Tuesday, September 1, 2009

Economics Blog Nerdery

The economics blogosphere (yes, there is such a thing) has been alive recently about a post by Greg Manikew (yes, I am such a nerd that I read his blog) about a graph posted on the Economix blog (hold on, this post is about to get even nerdier). Marginal Revolution weighed in with its own graph, which blew me away. I’m all about graphs, developed a recent interest in adoption, and am listening to Gillian Welch’s ‘Orphan Girl’ right now, so I can’t help but take up the topic.

The Economix graph shows SAT scores versus parent’s income. Manikew goes off about omitted variable bias and claims the relationship is because smart people make more money and pass on their smart, money-making genes.

Marginal Revolution presents evidence from a grand experiment that seems to back this up. Turns out, Holt International randomly assigned children up for adoption to parents in the 70s and 80s. This means that we wouldn’t expect any difference between the innate intelligence of children assigned to rich folks versus poor folks so any difference in outcomes between children adopted by rich families versus poor families is due purely to nurture.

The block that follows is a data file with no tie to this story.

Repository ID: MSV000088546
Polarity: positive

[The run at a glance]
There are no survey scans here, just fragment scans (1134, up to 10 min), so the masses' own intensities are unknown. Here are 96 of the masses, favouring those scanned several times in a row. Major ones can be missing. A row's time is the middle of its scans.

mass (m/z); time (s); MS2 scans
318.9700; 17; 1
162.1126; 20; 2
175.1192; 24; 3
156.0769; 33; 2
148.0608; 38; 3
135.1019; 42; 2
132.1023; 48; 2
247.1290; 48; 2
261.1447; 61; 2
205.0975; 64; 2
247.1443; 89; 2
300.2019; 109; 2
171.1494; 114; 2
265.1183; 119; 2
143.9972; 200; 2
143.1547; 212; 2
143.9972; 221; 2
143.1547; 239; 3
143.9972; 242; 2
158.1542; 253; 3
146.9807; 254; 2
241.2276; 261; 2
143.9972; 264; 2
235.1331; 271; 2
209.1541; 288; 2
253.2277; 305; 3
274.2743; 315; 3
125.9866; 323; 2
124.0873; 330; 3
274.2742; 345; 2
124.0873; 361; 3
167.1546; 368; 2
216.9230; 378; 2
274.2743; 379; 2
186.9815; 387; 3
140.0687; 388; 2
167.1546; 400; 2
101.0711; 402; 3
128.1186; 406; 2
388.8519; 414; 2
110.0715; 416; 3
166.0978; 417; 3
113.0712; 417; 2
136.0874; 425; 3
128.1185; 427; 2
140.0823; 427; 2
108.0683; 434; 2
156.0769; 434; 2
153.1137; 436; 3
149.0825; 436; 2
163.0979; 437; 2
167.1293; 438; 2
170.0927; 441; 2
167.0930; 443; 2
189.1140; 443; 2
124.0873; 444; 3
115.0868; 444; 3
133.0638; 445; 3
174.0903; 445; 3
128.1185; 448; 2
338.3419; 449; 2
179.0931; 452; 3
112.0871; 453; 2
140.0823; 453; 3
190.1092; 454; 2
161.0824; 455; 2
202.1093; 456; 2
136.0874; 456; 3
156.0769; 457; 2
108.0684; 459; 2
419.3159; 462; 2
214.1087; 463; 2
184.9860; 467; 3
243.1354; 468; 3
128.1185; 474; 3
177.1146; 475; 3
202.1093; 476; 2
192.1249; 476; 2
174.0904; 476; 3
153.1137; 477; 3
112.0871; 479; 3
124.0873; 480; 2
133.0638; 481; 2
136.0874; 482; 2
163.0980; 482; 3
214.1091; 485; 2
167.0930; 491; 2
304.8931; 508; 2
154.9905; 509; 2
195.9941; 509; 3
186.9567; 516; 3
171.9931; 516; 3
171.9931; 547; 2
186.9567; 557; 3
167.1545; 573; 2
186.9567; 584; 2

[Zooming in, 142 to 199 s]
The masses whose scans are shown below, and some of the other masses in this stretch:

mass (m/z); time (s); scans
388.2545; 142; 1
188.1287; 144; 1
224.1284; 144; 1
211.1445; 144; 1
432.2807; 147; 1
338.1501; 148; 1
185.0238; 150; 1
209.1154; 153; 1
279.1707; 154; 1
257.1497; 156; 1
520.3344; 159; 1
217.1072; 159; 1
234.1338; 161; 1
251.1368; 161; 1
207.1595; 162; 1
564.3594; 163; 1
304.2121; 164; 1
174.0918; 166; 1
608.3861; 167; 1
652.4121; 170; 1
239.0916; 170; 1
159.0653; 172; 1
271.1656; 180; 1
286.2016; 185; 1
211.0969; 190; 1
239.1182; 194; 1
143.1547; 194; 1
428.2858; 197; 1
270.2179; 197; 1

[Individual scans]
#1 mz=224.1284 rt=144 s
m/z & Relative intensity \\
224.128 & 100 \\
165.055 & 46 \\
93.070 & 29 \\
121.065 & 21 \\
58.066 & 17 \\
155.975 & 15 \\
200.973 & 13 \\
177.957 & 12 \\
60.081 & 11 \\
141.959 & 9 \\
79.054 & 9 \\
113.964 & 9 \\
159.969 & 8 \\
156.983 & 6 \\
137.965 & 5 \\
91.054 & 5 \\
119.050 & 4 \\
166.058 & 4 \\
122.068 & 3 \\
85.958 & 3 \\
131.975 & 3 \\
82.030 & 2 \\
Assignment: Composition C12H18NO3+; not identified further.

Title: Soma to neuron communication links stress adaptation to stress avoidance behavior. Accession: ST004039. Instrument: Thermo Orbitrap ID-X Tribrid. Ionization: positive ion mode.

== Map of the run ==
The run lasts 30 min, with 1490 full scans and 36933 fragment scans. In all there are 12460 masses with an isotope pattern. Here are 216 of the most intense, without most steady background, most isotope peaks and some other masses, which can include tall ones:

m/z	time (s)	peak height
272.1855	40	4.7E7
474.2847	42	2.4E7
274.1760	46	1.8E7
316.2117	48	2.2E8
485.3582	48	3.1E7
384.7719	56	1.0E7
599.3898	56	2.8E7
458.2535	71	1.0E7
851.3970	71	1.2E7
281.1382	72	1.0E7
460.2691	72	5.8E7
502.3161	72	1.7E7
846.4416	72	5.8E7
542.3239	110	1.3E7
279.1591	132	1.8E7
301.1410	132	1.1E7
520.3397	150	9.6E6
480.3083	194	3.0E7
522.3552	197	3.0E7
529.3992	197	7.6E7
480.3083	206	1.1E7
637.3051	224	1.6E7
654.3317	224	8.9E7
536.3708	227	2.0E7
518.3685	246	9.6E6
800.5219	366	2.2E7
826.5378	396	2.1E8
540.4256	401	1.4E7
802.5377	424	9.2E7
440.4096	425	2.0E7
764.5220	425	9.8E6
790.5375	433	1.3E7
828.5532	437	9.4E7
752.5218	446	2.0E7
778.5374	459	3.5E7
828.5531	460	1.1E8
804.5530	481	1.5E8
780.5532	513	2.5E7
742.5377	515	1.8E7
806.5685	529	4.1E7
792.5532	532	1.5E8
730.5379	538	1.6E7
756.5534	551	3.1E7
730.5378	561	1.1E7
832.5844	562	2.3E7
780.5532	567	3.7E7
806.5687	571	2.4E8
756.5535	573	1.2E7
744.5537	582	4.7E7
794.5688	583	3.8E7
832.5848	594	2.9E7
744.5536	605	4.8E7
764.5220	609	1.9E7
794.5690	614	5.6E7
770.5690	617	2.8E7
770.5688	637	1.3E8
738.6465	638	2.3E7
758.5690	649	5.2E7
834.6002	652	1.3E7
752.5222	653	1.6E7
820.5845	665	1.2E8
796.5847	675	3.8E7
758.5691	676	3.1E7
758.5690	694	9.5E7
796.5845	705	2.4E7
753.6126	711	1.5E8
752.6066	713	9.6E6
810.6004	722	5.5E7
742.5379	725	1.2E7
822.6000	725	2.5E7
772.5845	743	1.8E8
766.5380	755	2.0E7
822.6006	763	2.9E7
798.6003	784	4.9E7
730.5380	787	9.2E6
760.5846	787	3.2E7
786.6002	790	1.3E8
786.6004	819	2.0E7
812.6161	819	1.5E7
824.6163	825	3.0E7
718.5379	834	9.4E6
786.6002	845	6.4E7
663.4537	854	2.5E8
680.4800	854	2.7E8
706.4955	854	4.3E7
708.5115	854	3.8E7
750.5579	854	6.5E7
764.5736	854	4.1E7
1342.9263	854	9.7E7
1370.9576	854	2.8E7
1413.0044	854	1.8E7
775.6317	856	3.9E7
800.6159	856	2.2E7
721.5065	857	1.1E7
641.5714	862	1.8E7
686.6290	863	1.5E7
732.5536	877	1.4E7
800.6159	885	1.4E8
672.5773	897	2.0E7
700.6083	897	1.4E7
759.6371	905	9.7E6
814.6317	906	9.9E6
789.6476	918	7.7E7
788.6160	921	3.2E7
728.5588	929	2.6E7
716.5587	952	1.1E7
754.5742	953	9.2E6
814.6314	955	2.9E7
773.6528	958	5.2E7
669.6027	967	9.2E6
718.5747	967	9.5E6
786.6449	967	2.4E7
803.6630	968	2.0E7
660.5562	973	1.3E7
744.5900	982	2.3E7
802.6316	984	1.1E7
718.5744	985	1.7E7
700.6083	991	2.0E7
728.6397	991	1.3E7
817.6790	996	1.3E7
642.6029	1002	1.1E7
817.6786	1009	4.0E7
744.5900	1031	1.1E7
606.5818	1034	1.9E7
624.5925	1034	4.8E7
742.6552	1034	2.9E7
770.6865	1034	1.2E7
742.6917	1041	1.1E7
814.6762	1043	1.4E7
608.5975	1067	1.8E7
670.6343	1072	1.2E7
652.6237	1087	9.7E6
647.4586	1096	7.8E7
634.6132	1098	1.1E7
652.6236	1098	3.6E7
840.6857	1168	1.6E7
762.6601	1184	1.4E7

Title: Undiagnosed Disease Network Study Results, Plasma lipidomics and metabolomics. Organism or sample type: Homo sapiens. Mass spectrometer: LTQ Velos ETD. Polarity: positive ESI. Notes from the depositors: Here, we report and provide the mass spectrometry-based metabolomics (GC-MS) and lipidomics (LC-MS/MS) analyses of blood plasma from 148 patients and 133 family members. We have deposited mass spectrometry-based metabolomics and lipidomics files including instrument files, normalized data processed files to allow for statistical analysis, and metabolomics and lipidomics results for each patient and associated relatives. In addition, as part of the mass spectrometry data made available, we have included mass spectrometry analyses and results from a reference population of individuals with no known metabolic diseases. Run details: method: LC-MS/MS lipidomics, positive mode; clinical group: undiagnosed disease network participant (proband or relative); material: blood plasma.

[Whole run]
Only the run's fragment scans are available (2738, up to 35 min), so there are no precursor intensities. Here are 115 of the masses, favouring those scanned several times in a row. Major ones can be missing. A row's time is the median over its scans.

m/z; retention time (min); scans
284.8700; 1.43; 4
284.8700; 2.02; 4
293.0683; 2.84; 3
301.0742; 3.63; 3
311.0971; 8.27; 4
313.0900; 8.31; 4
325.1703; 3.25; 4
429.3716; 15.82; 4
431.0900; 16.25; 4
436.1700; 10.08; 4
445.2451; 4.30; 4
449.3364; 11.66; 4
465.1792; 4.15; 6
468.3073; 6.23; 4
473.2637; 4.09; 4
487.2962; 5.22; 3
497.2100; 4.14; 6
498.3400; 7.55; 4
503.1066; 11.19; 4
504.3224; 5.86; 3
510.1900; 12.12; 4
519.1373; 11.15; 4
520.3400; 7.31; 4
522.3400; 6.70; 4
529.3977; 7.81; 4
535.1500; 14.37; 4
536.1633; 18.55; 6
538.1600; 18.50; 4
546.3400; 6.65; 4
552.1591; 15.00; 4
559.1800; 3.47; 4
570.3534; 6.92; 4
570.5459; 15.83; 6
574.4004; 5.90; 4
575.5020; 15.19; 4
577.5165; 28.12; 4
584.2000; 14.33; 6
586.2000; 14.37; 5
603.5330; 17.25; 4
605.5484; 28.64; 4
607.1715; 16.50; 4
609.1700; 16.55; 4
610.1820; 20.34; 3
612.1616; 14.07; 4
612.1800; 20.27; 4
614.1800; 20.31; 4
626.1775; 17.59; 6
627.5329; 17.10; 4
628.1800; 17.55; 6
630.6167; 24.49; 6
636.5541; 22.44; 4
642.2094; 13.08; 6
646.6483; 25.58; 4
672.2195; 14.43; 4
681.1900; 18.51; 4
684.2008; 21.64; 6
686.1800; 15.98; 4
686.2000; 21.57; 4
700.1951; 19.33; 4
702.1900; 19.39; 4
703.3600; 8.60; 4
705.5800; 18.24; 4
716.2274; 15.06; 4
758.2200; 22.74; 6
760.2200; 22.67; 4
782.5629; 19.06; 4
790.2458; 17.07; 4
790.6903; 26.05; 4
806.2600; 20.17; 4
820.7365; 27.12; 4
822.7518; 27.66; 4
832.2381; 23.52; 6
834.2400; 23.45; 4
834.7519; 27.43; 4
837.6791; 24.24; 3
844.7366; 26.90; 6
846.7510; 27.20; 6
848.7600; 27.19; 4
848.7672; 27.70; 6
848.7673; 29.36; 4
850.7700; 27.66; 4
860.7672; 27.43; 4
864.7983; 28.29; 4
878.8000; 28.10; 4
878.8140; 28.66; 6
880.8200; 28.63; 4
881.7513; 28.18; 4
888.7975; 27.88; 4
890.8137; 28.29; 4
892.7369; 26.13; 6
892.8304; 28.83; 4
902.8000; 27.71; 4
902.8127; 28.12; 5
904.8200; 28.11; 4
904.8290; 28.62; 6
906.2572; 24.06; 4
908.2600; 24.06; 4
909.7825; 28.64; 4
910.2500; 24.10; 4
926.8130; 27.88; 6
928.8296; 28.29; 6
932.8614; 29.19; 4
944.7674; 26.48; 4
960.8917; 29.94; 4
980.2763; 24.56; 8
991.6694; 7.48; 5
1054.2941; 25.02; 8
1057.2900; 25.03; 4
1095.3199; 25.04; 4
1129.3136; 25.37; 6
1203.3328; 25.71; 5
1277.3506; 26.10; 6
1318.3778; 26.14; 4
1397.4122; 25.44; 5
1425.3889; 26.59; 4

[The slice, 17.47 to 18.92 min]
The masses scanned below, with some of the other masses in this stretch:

Wow! This graph seems to show a huge, huge role for nature and a very limited role for nurture. This rocked my world a little bit. I’m a firm believer in the power of early childhood education, etc, but this graph seems to show that even if you do the most extreme intervention imaginable – literally scoop up infants from poor families and drop them in rich families – they wouldn’t have the genes to keep up with the rich families’ biological children.

Sounds too crazy to be true, doesn’t it? Well, don’t worry, it probably isn’t true – the graph doesn’t control for age, sex or education. The adopted children are 30% male and have a mean age of 27.8, compared to the biological children who are 61% male and have a mean age of 34. There’s that pesky omitted variable bias again. Without controlling for these things, the average difference in biological versus adopted children’s income is $19,000, but this shrinks to just $1,600 when the controls are added.

The paper the graph is lifted from is interesting raises a more interesting question: why are biological children are getting more education? (Which they do appear to be) Hard to say – nature is certainly part of the answer, as is mother’s nutrition. Family size is also much more important in predicting adopted children’s education than biological children’s, suggesting that, as much as we’d like to think otherwise, there may be some preference for biological children in adoptive families.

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